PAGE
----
Ontogenesis of Adenosine Deaminase Activity in Rat Brain

J. D. Geiger, J. I. Nagy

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27 Scopus citations


Abstract: The activity of adenosine deaminase (ADA) was determined in whole brain of rats at the embryonic age of 15 days through to adulthood and in nine brain regions in rats 1 day old through to adulthood. In 1‐day‐old rats, the highest activity was seen in olfactory bulbs (550 ± 15 nmol/mg protein/30 min) and this was 4.5‐fold higher than that in the pons, which was the lowest. In adult animals, olfactory bulb still contained the greatest activity, which was about eightfold higher than hippocampus, which had the lowest. Except for hypothalamus, where ADA activity increased nearly twofold in rats between the ages of 1 and 50 days, significant decreases of as much as fivefold were found in whole brain, superior colliculus, cortex, hippocampus, cerebellum, olfactory bulbs, and olfactory nucleus. In contrast, ADA activity in pons and subcortex remained relatively constant throughout the developmental period. The Km values for ADA in whole brain at 18 days gestation (48 ± 5 μM) were not significantly different from that observed in adult rats (38 ± 7 μM), whereas the Vmax values decreased significantly from 339 ± 9 to 108 ± 8 nmol/mg protein/30 min. Taken together, the developmental patterns observed in the various brain regions appear not to correspond to any one particular process such as periods of rapid cell proliferation, cell death, synaptogenesis, or myelination. Nor do they correspond to known developmental profiles of transmitters, their receptors, or their metabolic enzymes. The complex changes in ADA activity during ontogenesis suggest an important role of ADA at very early stages of development as well as in specific regions of the adult rat brain.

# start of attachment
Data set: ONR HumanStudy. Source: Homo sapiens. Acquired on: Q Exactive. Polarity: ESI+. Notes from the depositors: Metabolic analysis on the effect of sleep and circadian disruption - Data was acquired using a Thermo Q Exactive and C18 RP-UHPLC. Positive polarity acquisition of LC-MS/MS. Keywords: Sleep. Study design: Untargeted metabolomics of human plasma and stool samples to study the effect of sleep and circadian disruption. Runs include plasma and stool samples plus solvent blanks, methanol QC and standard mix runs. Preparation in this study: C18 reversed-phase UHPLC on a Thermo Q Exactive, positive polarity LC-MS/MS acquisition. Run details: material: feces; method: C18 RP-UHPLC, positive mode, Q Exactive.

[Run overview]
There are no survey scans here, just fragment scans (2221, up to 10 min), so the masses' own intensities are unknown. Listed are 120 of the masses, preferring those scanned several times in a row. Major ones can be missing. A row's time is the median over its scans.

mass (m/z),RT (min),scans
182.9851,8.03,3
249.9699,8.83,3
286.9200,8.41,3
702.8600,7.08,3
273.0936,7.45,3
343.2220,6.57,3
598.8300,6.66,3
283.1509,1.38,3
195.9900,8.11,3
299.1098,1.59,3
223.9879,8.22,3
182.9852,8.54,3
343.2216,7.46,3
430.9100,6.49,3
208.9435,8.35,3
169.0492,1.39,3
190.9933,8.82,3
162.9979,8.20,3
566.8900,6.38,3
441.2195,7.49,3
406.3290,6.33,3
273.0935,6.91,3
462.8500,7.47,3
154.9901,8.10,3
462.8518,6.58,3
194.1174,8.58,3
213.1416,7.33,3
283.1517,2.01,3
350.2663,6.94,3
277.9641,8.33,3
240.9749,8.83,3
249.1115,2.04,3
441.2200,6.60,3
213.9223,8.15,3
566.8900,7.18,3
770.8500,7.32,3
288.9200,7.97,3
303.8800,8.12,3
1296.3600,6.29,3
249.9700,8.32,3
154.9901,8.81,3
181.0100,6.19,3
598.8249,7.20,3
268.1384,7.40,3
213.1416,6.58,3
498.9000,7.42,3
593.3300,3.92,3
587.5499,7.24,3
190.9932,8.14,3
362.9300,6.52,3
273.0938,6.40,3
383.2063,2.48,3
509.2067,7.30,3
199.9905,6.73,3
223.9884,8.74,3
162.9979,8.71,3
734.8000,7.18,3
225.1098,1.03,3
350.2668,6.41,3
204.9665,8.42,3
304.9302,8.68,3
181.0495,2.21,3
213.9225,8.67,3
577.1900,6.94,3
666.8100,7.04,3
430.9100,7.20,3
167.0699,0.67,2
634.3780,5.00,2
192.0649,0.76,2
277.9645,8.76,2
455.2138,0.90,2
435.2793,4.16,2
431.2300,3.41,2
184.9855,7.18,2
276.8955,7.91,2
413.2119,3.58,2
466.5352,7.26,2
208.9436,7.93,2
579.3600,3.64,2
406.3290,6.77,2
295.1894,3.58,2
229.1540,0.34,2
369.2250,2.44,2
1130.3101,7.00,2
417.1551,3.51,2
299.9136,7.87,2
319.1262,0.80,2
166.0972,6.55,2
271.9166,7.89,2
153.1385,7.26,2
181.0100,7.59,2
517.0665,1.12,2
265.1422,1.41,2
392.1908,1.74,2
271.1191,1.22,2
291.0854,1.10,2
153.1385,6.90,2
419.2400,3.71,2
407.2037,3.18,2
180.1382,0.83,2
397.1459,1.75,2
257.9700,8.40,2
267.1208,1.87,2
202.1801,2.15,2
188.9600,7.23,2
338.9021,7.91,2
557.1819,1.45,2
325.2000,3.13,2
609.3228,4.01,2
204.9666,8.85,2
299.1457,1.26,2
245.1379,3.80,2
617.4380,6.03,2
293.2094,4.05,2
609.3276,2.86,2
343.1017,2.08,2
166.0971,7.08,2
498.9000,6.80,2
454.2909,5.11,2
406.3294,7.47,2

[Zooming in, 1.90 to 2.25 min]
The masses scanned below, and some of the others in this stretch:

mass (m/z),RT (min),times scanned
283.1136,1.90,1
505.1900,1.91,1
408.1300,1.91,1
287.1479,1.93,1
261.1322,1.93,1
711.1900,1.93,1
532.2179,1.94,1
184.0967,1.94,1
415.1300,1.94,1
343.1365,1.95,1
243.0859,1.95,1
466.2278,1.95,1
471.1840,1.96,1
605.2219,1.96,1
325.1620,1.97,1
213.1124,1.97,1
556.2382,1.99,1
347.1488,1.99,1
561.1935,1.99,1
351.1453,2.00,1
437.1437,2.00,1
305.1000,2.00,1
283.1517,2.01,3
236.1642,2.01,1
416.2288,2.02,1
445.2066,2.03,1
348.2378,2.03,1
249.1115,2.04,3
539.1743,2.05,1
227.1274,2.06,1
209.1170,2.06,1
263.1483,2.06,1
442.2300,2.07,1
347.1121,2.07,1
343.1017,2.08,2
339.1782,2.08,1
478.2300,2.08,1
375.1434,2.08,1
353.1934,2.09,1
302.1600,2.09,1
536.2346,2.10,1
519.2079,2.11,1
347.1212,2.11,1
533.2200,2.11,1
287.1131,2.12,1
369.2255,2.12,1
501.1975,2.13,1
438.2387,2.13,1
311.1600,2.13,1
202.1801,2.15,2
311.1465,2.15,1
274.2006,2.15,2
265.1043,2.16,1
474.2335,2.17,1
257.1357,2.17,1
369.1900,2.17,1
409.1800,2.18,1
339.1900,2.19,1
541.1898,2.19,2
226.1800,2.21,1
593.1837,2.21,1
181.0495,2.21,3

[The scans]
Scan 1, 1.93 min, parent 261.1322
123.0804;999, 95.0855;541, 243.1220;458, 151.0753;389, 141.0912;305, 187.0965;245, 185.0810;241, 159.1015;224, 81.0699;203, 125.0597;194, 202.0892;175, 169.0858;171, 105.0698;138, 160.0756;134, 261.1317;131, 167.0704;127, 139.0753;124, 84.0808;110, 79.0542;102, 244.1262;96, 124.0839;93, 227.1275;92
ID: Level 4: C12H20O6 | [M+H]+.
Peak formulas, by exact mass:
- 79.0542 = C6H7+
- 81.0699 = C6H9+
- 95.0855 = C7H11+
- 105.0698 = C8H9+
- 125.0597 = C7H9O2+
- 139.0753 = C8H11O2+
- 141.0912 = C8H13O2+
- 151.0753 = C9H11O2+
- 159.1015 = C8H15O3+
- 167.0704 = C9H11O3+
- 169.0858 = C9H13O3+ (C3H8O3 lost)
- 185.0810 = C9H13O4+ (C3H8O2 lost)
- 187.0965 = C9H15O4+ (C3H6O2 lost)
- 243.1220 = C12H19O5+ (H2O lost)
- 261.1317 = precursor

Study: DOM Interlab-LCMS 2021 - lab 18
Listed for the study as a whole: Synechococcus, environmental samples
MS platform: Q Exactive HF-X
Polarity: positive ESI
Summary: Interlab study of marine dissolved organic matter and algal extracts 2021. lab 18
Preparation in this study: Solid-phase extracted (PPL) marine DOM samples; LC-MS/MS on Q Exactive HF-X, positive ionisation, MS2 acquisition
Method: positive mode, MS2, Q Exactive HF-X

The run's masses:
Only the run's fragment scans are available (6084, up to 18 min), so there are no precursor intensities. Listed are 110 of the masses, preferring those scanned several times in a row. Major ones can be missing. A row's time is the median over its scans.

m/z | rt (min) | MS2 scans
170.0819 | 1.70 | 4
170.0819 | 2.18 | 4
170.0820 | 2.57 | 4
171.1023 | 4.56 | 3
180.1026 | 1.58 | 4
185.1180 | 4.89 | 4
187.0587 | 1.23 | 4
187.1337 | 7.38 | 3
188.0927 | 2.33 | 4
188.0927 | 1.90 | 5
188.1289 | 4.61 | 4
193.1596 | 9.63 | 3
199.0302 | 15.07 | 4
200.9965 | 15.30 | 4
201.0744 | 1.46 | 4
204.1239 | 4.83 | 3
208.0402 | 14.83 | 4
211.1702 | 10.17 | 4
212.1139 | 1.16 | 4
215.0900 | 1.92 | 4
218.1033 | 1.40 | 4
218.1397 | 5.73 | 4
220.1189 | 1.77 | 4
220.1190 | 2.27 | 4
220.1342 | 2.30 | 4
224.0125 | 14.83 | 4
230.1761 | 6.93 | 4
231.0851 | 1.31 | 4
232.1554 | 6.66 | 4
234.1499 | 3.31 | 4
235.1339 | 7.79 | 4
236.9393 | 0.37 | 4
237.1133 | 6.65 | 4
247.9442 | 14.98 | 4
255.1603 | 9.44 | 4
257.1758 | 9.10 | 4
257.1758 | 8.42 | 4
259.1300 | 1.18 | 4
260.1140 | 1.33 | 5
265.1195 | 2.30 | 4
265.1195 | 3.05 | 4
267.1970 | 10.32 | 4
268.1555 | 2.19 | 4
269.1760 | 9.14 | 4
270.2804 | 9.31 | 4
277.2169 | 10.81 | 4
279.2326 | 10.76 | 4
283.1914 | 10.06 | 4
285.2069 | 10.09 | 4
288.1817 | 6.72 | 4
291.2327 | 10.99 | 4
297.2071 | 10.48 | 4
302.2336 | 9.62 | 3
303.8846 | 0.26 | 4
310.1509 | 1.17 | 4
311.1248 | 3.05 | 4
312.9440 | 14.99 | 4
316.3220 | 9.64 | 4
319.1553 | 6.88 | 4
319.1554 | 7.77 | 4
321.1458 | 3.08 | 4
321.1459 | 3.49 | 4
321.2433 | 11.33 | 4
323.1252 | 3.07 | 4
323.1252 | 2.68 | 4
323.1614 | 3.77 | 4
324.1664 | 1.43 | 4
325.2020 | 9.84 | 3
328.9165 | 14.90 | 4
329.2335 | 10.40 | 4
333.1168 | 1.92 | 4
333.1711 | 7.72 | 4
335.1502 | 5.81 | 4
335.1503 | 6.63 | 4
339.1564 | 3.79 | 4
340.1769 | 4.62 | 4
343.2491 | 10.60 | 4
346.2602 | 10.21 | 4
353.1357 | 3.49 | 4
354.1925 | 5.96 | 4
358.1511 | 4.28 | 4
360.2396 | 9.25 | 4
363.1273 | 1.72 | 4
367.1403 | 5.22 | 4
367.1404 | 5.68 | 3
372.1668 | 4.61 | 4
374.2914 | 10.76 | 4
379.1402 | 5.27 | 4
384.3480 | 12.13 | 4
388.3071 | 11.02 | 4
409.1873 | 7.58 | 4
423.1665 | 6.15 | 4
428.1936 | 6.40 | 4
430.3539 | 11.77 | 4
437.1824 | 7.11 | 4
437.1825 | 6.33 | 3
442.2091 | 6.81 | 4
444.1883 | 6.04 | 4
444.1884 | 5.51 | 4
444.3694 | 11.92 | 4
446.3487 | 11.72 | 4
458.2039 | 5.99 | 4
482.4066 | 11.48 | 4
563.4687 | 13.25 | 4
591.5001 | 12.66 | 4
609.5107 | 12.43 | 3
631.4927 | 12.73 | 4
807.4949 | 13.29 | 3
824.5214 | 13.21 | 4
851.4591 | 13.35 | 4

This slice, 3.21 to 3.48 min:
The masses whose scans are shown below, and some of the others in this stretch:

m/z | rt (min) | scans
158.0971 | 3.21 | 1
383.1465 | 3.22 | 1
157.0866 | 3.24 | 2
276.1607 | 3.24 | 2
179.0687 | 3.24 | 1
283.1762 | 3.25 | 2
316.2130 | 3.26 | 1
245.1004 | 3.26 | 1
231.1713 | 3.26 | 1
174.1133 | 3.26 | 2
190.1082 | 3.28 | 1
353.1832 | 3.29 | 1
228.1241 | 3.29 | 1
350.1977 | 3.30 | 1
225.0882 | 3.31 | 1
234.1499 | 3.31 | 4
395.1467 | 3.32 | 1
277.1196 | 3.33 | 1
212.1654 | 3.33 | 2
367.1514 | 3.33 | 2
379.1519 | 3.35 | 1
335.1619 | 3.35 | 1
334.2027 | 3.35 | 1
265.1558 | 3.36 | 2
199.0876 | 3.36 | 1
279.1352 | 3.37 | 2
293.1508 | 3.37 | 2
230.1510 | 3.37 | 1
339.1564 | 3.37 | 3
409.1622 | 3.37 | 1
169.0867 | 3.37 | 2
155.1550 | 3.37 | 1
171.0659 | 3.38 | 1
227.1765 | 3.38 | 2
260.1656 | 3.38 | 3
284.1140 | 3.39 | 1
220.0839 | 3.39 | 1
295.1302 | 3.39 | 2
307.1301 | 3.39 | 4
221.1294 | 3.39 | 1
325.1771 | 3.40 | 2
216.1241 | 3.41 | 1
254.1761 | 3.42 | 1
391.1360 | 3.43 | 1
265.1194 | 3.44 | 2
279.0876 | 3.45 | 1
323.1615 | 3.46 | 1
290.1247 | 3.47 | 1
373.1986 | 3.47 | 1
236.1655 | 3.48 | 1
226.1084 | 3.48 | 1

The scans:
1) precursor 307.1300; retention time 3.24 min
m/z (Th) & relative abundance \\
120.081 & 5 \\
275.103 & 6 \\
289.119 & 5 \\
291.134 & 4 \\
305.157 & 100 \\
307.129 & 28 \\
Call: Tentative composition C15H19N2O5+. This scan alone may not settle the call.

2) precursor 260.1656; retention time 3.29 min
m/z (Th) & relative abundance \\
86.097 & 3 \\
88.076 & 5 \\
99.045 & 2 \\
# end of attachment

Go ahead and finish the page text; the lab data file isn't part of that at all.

Original languageEnglish (US)
Pages (from-to)147-153
Number of pages7
JournalJournal of Neurochemistry
Issue number1
StatePublished - Jan 1987
Externally publishedYes


  • Adenosine
  • Adenosine deaminase
  • Brain
  • Ontogeny
  • Purine metabolism

ASJC Scopus subject areas

  • Biochemistry
  • Cellular and Molecular Neuroscience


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